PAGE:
Eight days and 98 medals later, the swimming championship at the Olympics – largely considered to be the most watchable and exciting part of any racing sport – concluded with the Men’s 4x100m medley relay. Not surprisingly, the US swim team capped off their Olympics with another gold medal, with Michael Phelps swimming his last competitive race and ending in fairytale style, winning his 24th gold medal of a stunning career. The marathon open-water swims are yet to take place, but it’s safe to say that the Americans, who have dominated swimming meets for decades now, enjoyed one of their best Olympic performances in recent history.
Let’s take a look at some numbers:
33 – number of swimming medals won by USA at Rio, two more than the 31 won at London 2012.
16 – number of golds won by USA, out of a total of 33 golds available, equaling their 16 golds in London.
3 – Number of golds won by second-placed Australia in the pool.
5 – Number of golds won by USA’s Michael Phelps alone, along with one silver medal, one more than his 2012 tally.
4 – Number of golds won by Katie Ledecky, along with one silver medal.
4 – Number of world records set by the US swimmers.
3 – Number of golds won by Hungary’s Katinka Hosszu, the only three golds won by Hungary so far.
MOMENTS OF THE MEET:
Singapore’s Joseph Schooling won his country’s first-ever gold medal in the 100m butterfly final, setting an Olympic record by defeating the trio of Phelps, Chad le Clos and Laszlo Cseh. Before the race, a photograph surfaced of Schooling as a schoolboy, meeting his hero Phelps back in 2008 when the American legend toured Singapore with his team. The best part of this race, though, is how the [‘senior 3‘ finished in a dead heat for a silver medal.
Madeline Dirado whooped with joy, unable to believe her own achievement as she pipped overwhelming favorite Hosszu for gold in the 200m backstroke final – denying the Hungarian her fourth straight gold, despite being a length behind Hosszu right till the final 20m. In a moment of genius, Dirado finished by sliding underwater and getting the touch 0.06 second before Hosszu, winning her first individual gold medal of her career.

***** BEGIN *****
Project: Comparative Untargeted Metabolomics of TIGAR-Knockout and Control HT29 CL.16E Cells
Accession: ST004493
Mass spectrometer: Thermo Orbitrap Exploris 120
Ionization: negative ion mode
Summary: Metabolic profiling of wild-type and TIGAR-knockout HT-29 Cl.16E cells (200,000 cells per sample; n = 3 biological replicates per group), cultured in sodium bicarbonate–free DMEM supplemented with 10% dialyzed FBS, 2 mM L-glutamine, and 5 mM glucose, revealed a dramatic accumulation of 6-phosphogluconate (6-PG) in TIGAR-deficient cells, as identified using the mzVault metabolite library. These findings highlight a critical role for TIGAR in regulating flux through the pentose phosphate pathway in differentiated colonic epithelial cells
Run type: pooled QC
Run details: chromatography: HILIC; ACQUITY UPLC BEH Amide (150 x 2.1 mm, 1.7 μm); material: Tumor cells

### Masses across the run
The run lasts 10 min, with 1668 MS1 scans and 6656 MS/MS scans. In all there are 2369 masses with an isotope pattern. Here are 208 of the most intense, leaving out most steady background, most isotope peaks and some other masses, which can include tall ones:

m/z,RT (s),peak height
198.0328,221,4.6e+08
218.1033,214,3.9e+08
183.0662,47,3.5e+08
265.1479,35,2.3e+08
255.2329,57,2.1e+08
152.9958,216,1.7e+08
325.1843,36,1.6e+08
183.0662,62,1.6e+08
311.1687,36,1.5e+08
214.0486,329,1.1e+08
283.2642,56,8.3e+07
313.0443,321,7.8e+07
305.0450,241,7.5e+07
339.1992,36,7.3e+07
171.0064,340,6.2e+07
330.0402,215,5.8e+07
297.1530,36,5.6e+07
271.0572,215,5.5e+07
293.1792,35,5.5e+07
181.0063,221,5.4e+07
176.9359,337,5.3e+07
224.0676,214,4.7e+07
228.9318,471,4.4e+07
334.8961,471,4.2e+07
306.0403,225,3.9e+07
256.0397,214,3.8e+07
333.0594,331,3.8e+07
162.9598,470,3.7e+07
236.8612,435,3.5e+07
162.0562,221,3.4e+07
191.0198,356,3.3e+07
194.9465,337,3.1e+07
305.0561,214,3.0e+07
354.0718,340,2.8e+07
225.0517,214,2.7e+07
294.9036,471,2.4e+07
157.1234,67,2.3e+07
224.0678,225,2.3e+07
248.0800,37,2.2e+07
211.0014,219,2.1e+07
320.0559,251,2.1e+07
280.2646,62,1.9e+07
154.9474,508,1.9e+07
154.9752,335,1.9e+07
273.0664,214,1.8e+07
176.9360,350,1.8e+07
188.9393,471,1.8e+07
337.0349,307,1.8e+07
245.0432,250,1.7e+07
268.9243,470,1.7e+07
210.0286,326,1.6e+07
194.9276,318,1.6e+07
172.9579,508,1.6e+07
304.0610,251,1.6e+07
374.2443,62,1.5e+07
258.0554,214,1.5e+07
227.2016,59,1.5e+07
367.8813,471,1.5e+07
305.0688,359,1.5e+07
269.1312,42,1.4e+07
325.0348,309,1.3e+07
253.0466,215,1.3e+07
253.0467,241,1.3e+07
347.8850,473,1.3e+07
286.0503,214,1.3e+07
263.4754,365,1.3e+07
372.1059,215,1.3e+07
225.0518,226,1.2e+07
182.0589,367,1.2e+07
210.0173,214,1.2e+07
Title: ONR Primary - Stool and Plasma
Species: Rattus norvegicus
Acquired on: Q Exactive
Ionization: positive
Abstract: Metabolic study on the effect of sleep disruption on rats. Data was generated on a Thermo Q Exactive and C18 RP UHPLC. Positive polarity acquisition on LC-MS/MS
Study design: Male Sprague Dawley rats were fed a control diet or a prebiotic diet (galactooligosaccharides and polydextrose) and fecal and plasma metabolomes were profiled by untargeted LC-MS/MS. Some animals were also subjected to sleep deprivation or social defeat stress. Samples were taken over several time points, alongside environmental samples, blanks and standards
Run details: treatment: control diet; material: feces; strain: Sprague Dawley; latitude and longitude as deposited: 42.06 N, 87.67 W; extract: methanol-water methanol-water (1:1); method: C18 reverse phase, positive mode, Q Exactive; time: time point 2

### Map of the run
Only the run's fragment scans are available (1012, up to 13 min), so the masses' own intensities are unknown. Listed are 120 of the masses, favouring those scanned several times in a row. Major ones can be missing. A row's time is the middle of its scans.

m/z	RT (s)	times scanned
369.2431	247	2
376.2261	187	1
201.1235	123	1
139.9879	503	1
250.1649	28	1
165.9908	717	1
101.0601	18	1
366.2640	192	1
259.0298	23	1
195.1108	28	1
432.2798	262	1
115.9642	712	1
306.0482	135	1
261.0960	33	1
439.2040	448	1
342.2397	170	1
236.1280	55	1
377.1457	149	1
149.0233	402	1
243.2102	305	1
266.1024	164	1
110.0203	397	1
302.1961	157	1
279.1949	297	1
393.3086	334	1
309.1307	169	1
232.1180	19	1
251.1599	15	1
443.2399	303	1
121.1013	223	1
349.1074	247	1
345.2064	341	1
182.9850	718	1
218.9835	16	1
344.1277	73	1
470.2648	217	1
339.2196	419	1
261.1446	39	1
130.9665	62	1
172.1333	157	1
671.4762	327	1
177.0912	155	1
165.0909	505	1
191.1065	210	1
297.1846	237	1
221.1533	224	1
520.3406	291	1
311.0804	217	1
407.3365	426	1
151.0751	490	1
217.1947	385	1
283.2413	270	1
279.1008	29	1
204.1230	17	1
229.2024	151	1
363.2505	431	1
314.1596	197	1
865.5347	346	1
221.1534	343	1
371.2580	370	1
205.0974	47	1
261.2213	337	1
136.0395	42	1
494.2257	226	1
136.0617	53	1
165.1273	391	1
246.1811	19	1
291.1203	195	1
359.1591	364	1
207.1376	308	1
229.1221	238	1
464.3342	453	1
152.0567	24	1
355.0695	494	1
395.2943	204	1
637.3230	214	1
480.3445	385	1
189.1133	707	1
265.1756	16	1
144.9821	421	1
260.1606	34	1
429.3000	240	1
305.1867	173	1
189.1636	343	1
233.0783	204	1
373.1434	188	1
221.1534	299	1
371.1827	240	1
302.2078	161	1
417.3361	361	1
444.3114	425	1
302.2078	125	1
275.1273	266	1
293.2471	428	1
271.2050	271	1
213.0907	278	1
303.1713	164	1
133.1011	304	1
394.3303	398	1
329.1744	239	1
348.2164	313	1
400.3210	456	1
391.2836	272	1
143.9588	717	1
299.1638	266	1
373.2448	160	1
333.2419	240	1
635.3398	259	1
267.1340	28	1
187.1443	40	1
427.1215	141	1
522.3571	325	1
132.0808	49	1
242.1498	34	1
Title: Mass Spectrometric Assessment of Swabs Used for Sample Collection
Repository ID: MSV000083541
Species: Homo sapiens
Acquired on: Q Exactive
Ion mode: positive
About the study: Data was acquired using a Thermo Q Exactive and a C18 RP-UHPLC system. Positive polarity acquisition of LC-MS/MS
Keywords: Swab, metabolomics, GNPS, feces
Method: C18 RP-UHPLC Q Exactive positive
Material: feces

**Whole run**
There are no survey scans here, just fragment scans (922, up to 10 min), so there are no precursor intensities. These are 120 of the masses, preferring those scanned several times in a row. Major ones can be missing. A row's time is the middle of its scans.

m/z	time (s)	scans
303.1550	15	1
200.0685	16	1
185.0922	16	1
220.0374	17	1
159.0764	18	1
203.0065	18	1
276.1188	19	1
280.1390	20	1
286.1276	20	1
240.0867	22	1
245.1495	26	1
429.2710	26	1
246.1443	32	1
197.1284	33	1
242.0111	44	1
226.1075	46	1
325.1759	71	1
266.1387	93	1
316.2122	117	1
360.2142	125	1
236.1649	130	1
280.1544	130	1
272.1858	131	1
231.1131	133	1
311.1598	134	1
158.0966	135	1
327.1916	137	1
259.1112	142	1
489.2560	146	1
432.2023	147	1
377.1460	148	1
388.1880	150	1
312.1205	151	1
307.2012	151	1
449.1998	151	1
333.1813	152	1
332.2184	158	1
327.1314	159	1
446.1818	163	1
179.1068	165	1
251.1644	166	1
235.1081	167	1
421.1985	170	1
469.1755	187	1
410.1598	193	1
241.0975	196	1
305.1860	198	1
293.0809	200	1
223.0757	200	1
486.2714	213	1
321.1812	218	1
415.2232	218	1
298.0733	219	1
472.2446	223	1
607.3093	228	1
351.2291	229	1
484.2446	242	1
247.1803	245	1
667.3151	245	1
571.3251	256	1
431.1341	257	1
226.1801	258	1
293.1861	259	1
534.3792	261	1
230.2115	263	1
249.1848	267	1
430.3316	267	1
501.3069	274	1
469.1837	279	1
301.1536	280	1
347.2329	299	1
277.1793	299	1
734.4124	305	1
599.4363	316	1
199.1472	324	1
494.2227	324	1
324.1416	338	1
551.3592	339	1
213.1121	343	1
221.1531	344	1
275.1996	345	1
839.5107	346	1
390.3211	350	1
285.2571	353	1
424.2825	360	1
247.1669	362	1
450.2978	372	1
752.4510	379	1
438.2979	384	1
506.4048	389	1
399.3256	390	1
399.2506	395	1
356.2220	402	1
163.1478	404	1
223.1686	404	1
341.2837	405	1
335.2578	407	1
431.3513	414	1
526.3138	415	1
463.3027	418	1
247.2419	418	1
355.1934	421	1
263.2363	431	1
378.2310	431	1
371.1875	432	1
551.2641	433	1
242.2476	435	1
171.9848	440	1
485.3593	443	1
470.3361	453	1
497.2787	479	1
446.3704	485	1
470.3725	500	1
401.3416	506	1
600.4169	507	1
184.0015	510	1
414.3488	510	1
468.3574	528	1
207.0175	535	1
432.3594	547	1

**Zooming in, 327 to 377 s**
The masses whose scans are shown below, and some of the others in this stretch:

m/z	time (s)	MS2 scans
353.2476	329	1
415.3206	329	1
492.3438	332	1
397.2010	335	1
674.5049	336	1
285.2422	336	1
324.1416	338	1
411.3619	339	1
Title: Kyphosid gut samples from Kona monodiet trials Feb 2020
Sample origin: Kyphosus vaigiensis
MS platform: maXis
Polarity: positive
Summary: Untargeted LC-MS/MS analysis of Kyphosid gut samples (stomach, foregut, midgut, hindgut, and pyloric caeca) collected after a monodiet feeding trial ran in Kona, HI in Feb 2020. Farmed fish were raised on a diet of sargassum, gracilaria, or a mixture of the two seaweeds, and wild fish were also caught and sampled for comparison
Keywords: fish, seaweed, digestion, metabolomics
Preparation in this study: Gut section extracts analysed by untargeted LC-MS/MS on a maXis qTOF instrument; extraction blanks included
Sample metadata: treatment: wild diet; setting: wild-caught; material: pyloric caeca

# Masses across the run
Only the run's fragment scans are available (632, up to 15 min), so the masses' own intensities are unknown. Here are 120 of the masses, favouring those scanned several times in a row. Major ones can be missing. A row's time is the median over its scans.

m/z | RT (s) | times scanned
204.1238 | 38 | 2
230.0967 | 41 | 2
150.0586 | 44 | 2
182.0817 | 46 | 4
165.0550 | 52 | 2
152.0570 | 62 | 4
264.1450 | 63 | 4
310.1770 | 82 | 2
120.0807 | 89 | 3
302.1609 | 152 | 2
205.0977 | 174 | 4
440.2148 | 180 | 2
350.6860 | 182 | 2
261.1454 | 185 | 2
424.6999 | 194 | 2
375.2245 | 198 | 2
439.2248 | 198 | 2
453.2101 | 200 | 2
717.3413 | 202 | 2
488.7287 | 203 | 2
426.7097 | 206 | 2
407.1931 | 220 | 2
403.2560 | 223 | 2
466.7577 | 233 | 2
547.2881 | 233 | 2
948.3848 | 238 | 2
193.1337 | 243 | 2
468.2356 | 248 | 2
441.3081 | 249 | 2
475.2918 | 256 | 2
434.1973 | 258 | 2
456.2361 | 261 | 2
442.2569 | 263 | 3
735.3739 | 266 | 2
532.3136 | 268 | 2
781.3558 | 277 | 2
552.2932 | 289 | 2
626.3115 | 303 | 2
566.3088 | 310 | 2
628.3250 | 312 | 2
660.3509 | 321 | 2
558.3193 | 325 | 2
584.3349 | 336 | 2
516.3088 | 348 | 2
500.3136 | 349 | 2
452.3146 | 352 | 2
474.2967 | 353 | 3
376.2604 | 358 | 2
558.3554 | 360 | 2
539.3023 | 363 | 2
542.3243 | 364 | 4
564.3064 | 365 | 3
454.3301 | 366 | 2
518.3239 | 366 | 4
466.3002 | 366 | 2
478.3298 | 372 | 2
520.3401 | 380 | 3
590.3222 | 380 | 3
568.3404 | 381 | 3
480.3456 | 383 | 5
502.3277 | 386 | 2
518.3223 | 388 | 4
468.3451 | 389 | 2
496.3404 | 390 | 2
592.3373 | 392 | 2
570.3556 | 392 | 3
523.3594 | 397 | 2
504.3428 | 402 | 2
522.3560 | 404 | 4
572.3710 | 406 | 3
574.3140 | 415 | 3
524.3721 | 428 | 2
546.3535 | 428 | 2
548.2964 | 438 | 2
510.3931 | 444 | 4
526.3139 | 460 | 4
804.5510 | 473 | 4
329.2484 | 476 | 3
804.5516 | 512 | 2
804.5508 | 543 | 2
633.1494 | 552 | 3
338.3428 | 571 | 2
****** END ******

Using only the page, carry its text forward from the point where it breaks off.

Katie Ledecky‘s final individual gold of the games was the year’s most stunning swim – shattering the 800m freestyle world record (her own), and winning by almost 12 seconds before second-placed Jazmin Carlin touched home. None would bet against 19-year Ledecky to do a sub-8 minute 800m freestyle swim within the next few years.
35-year-old Anthony Ervin, who won the 50m freestyle joint-gold way back in the Sydney Olympics in 2000, has been to hell and back, coming out of a suicide attempt, depression, retirement and instability to win the gold medal 16 years apart in the same event. He defeated French favorite Florent Manaudou by a hundredth of a second, completing an unlikely fairytale story that even inspired the likes of Ledecky and third-placed Nathan Adrian.
USA’s Simone Manuel pulled off one of the most heartwarming moments of the games when she tied with Canada’s teenager Penny Oleksaik to win the 100m freestyle gold, defeating Swedish favorite Sarah Sjostrom and Australia’s Campbell sisters.
Australia’s Mack Horton began the edition by defeating China’s Sun Yang in the 400m freestyle final, refusing to shake his hand or acknowledge him, after making his stance on Yang’s ‘doping ban history’ very clear.
USA’s Lilly King made it equally acrimonious after winning the 100m backstroke final ahead of Russia’s Yulia Efimova – who was cleared to swim only days before the Olympics began despite her doping ban. The American teenager didn’t hold back at all, winning the gold and refusing to even acknowledge the Russian on the podium.
Australia’s 18-year-old schoolboy Kyle Chalmers won hearts all over the world by winning the 100m freestyle race after being 7th at the turn, defeating favorites Nathan Adrian and Cameron McEvoy in one of the fastest swims of the year.